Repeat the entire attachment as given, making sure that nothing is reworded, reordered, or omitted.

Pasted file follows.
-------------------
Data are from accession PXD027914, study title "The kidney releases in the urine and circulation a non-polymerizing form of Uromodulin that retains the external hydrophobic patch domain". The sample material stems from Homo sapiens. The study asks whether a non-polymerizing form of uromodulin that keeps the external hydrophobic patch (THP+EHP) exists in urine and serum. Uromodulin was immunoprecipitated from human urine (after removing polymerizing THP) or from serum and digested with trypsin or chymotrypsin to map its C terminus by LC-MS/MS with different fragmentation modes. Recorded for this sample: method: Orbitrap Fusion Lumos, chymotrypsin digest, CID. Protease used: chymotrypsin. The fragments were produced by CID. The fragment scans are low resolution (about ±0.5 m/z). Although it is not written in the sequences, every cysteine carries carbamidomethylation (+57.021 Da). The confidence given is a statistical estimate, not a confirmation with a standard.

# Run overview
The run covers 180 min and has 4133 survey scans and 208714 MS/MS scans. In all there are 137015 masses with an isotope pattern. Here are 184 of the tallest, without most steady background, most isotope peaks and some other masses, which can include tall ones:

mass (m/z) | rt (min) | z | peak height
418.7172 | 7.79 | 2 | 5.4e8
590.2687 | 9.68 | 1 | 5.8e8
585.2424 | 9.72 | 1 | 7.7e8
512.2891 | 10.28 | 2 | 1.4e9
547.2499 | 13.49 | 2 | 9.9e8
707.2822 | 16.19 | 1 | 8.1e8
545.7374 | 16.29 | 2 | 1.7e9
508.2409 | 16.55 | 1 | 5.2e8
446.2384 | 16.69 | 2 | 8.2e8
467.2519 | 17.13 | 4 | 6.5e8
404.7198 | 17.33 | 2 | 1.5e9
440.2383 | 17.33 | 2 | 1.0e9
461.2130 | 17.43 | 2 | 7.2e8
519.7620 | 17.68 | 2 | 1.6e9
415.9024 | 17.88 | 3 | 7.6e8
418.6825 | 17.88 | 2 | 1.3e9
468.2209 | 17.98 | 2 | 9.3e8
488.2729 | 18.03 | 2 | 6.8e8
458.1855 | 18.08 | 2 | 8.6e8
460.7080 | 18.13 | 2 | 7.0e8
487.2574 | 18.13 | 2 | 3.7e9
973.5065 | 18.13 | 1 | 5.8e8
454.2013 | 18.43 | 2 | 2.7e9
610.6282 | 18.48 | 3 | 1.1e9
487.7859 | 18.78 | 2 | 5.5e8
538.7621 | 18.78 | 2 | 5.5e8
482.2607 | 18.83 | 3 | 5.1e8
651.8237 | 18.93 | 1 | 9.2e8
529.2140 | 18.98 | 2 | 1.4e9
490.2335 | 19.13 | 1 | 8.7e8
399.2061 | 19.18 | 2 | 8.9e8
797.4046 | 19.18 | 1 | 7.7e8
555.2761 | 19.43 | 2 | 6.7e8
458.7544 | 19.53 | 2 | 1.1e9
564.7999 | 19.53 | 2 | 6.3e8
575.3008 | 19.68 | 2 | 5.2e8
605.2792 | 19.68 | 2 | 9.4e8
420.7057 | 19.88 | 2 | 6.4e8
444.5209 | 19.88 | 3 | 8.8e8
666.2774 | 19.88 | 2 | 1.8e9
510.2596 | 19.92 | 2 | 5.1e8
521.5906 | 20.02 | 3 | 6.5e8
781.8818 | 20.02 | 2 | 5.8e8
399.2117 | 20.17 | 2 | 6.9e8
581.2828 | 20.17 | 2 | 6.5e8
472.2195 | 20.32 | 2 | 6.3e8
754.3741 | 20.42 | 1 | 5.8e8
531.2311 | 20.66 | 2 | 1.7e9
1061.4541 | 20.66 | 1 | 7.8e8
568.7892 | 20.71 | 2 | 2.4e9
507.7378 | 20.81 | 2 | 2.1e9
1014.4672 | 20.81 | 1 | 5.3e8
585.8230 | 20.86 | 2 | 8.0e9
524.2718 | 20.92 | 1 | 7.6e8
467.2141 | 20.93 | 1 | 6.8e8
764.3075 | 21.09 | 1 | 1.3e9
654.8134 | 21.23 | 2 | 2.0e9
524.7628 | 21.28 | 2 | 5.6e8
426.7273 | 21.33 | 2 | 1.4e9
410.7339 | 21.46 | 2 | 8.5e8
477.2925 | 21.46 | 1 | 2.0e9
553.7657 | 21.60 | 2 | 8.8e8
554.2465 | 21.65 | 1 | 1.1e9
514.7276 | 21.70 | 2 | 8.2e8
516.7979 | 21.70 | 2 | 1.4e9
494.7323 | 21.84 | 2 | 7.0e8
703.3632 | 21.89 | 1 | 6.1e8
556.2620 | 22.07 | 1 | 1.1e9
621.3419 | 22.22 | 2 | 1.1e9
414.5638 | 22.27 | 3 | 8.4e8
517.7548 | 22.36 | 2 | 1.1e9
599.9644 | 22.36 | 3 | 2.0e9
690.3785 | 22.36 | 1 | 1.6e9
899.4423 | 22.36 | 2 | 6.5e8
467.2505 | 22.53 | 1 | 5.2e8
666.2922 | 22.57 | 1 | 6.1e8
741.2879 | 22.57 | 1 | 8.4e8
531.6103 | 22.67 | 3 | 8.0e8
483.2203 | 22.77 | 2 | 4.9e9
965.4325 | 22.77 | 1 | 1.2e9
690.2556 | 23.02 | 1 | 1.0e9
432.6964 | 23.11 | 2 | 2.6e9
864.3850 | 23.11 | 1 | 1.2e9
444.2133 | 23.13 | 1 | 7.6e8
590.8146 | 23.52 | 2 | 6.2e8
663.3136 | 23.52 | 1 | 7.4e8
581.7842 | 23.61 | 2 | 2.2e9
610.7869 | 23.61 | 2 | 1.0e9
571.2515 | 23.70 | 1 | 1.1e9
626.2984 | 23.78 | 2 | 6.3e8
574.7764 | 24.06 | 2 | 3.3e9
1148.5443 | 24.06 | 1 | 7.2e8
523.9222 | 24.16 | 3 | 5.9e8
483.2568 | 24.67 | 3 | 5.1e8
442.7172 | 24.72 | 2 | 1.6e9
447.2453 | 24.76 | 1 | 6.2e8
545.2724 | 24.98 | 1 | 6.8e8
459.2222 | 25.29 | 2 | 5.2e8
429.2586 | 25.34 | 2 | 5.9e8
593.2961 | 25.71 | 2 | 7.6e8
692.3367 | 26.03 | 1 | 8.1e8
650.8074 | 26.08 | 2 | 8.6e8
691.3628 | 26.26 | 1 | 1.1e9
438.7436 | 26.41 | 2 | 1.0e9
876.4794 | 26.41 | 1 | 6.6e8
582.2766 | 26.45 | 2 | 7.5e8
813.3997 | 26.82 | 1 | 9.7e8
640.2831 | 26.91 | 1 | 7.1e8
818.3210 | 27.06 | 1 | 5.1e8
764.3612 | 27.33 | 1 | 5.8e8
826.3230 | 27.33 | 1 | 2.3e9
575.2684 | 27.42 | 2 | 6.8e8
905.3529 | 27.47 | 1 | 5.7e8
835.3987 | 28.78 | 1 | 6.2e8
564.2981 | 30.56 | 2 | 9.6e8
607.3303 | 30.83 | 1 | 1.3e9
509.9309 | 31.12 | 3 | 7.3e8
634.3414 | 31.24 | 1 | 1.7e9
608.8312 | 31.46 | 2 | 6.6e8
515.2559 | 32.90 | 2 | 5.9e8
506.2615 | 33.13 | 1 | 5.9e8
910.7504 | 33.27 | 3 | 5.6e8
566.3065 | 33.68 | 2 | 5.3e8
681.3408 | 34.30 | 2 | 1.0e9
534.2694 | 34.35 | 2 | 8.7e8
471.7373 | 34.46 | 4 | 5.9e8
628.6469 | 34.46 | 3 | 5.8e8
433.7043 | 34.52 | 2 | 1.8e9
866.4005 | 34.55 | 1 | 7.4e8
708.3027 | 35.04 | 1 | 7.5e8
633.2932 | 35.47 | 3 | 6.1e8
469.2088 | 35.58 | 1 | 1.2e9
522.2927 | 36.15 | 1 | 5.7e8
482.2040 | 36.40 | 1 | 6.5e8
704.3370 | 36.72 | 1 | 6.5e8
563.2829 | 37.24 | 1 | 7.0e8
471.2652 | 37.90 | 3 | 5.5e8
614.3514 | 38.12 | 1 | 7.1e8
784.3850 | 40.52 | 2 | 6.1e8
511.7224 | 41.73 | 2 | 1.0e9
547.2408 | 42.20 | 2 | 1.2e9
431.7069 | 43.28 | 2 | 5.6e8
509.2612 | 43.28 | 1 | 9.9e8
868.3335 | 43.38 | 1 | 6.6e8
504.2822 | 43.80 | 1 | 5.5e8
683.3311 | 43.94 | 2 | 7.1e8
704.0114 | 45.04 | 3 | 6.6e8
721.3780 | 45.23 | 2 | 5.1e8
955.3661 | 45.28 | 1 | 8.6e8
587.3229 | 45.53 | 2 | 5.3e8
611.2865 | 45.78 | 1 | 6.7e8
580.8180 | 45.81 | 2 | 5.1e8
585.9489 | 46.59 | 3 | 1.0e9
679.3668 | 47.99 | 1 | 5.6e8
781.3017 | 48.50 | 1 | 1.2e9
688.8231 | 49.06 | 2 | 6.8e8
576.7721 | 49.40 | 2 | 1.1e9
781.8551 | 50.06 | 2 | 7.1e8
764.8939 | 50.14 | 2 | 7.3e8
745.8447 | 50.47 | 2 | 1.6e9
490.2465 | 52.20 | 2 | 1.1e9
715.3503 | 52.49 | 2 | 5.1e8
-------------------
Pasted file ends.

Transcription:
Data are from accession PXD027914, study title "The kidney releases in the urine and circulation a non-polymerizing form of Uromodulin that retains the external hydrophobic patch domain". The sample material stems from Homo sapiens. The study asks whether a non-polymerizing form of uromodulin that keeps the external hydrophobic patch (THP+EHP) exists in urine and serum. Uromodulin was immunoprecipitated from human urine (after removing polymerizing THP) or from serum and digested with trypsin or chymotrypsin to map its C terminus by LC-MS/MS with different fragmentation modes. Recorded for this sample: method: Orbitrap Fusion Lumos, chymotrypsin digest, CID. Protease used: chymotrypsin. The fragments were produced by CID. The fragment scans are low resolution (about ±0.5 m/z). Although it is not written in the sequences, every cysteine carries carbamidomethylation (+57.021 Da). The confidence given is a statistical estimate, not a confirmation with a standard.

# Run overview
The run covers 180 min and has 4133 survey scans and 208714 MS/MS scans. In all there are 137015 masses with an isotope pattern. Here are 184 of the tallest, without most steady background, most isotope peaks and some other masses, which can include tall ones:

mass (m/z) | rt (min) | z | peak height
418.7172 | 7.79 | 2 | 5.4e8
590.2687 | 9.68 | 1 | 5.8e8
585.2424 | 9.72 | 1 | 7.7e8
512.2891 | 10.28 | 2 | 1.4e9
547.2499 | 13.49 | 2 | 9.9e8
707.2822 | 16.19 | 1 | 8.1e8
545.7374 | 16.29 | 2 | 1.7e9
508.2409 | 16.55 | 1 | 5.2e8
446.2384 | 16.69 | 2 | 8.2e8
467.2519 | 17.13 | 4 | 6.5e8
404.7198 | 17.33 | 2 | 1.5e9
440.2383 | 17.33 | 2 | 1.0e9
461.2130 | 17.43 | 2 | 7.2e8
519.7620 | 17.68 | 2 | 1.6e9
415.9024 | 17.88 | 3 | 7.6e8
418.6825 | 17.88 | 2 | 1.3e9
468.2209 | 17.98 | 2 | 9.3e8
488.2729 | 18.03 | 2 | 6.8e8
458.1855 | 18.08 | 2 | 8.6e8
460.7080 | 18.13 | 2 | 7.0e8
487.2574 | 18.13 | 2 | 3.7e9
973.5065 | 18.13 | 1 | 5.8e8
454.2013 | 18.43 | 2 | 2.7e9
610.6282 | 18.48 | 3 | 1.1e9
487.7859 | 18.78 | 2 | 5.5e8
538.7621 | 18.78 | 2 | 5.5e8
482.2607 | 18.83 | 3 | 5.1e8
651.8237 | 18.93 | 1 | 9.2e8
529.2140 | 18.98 | 2 | 1.4e9
490.2335 | 19.13 | 1 | 8.7e8
399.2061 | 19.18 | 2 | 8.9e8
797.4046 | 19.18 | 1 | 7.7e8
555.2761 | 19.43 | 2 | 6.7e8
458.7544 | 19.53 | 2 | 1.1e9
564.7999 | 19.53 | 2 | 6.3e8
575.3008 | 19.68 | 2 | 5.2e8
605.2792 | 19.68 | 2 | 9.4e8
420.7057 | 19.88 | 2 | 6.4e8
444.5209 | 19.88 | 3 | 8.8e8
666.2774 | 19.88 | 2 | 1.8e9
510.2596 | 19.92 | 2 | 5.1e8
521.5906 | 20.02 | 3 | 6.5e8
781.8818 | 20.02 | 2 | 5.8e8
399.2117 | 20.17 | 2 | 6.9e8
581.2828 | 20.17 | 2 | 6.5e8
472.2195 | 20.32 | 2 | 6.3e8
754.3741 | 20.42 | 1 | 5.8e8
531.2311 | 20.66 | 2 | 1.7e9
1061.4541 | 20.66 | 1 | 7.8e8
568.7892 | 20.71 | 2 | 2.4e9
507.7378 | 20.81 | 2 | 2.1e9
1014.4672 | 20.81 | 1 | 5.3e8
585.8230 | 20.86 | 2 | 8.0e9
524.2718 | 20.92 | 1 | 7.6e8
467.2141 | 20.93 | 1 | 6.8e8
764.3075 | 21.09 | 1 | 1.3e9
654.8134 | 21.23 | 2 | 2.0e9
524.7628 | 21.28 | 2 | 5.6e8
426.7273 | 21.33 | 2 | 1.4e9
410.7339 | 21.46 | 2 | 8.5e8
477.2925 | 21.46 | 1 | 2.0e9
553.7657 | 21.60 | 2 | 8.8e8
554.2465 | 21.65 | 1 | 1.1e9
514.7276 | 21.70 | 2 | 8.2e8
516.7979 | 21.70 | 2 | 1.4e9
494.7323 | 21.84 | 2 | 7.0e8
703.3632 | 21.89 | 1 | 6.1e8
556.2620 | 22.07 | 1 | 1.1e9
621.3419 | 22.22 | 2 | 1.1e9
414.5638 | 22.27 | 3 | 8.4e8
517.7548 | 22.36 | 2 | 1.1e9
599.9644 | 22.36 | 3 | 2.0e9
690.3785 | 22.36 | 1 | 1.6e9
899.4423 | 22.36 | 2 | 6.5e8
467.2505 | 22.53 | 1 | 5.2e8
666.2922 | 22.57 | 1 | 6.1e8
741.2879 | 22.57 | 1 | 8.4e8
531.6103 | 22.67 | 3 | 8.0e8
483.2203 | 22.77 | 2 | 4.9e9
965.4325 | 22.77 | 1 | 1.2e9
690.2556 | 23.02 | 1 | 1.0e9
432.6964 | 23.11 | 2 | 2.6e9
864.3850 | 23.11 | 1 | 1.2e9
444.2133 | 23.13 | 1 | 7.6e8
590.8146 | 23.52 | 2 | 6.2e8
663.3136 | 23.52 | 1 | 7.4e8
581.7842 | 23.61 | 2 | 2.2e9
610.7869 | 23.61 | 2 | 1.0e9
571.2515 | 23.70 | 1 | 1.1e9
626.2984 | 23.78 | 2 | 6.3e8
574.7764 | 24.06 | 2 | 3.3e9
1148.5443 | 24.06 | 1 | 7.2e8
523.9222 | 24.16 | 3 | 5.9e8
483.2568 | 24.67 | 3 | 5.1e8
442.7172 | 24.72 | 2 | 1.6e9
447.2453 | 24.76 | 1 | 6.2e8
545.2724 | 24.98 | 1 | 6.8e8
459.2222 | 25.29 | 2 | 5.2e8
429.2586 | 25.34 | 2 | 5.9e8
593.2961 | 25.71 | 2 | 7.6e8
692.3367 | 26.03 | 1 | 8.1e8
650.8074 | 26.08 | 2 | 8.6e8
691.3628 | 26.26 | 1 | 1.1e9
438.7436 | 26.41 | 2 | 1.0e9
876.4794 | 26.41 | 1 | 6.6e8
582.2766 | 26.45 | 2 | 7.5e8
813.3997 | 26.82 | 1 | 9.7e8
640.2831 | 26.91 | 1 | 7.1e8
818.3210 | 27.06 | 1 | 5.1e8
764.3612 | 27.33 | 1 | 5.8e8
826.3230 | 27.33 | 1 | 2.3e9
575.2684 | 27.42 | 2 | 6.8e8
905.3529 | 27.47 | 1 | 5.7e8
835.3987 | 28.78 | 1 | 6.2e8
564.2981 | 30.56 | 2 | 9.6e8
607.3303 | 30.83 | 1 | 1.3e9
509.9309 | 31.12 | 3 | 7.3e8
634.3414 | 31.24 | 1 | 1.7e9
608.8312 | 31.46 | 2 | 6.6e8
515.2559 | 32.90 | 2 | 5.9e8
506.2615 | 33.13 | 1 | 5.9e8
910.7504 | 33.27 | 3 | 5.6e8
566.3065 | 33.68 | 2 | 5.3e8
681.3408 | 34.30 | 2 | 1.0e9
534.2694 | 34.35 | 2 | 8.7e8
471.7373 | 34.46 | 4 | 5.9e8
628.6469 | 34.46 | 3 | 5.8e8
433.7043 | 34.52 | 2 | 1.8e9
866.4005 | 34.55 | 1 | 7.4e8
708.3027 | 35.04 | 1 | 7.5e8
633.2932 | 35.47 | 3 | 6.1e8
469.2088 | 35.58 | 1 | 1.2e9
522.2927 | 36.15 | 1 | 5.7e8
482.2040 | 36.40 | 1 | 6.5e8
704.3370 | 36.72 | 1 | 6.5e8
563.2829 | 37.24 | 1 | 7.0e8
471.2652 | 37.90 | 3 | 5.5e8
614.3514 | 38.12 | 1 | 7.1e8
784.3850 | 40.52 | 2 | 6.1e8
511.7224 | 41.73 | 2 | 1.0e9
547.2408 | 42.20 | 2 | 1.2e9
431.7069 | 43.28 | 2 | 5.6e8
509.2612 | 43.28 | 1 | 9.9e8
868.3335 | 43.38 | 1 | 6.6e8
504.2822 | 43.80 | 1 | 5.5e8
683.3311 | 43.94 | 2 | 7.1e8
704.0114 | 45.04 | 3 | 6.6e8
721.3780 | 45.23 | 2 | 5.1e8
955.3661 | 45.28 | 1 | 8.6e8
587.3229 | 45.53 | 2 | 5.3e8
611.2865 | 45.78 | 1 | 6.7e8
580.8180 | 45.81 | 2 | 5.1e8
585.9489 | 46.59 | 3 | 1.0e9
679.3668 | 47.99 | 1 | 5.6e8
781.3017 | 48.50 | 1 | 1.2e9
688.8231 | 49.06 | 2 | 6.8e8
576.7721 | 49.40 | 2 | 1.1e9
781.8551 | 50.06 | 2 | 7.1e8
764.8939 | 50.14 | 2 | 7.3e8
745.8447 | 50.47 | 2 | 1.6e9
490.2465 | 52.20 | 2 | 1.1e9
715.3503 | 52.49 | 2 | 5.1e8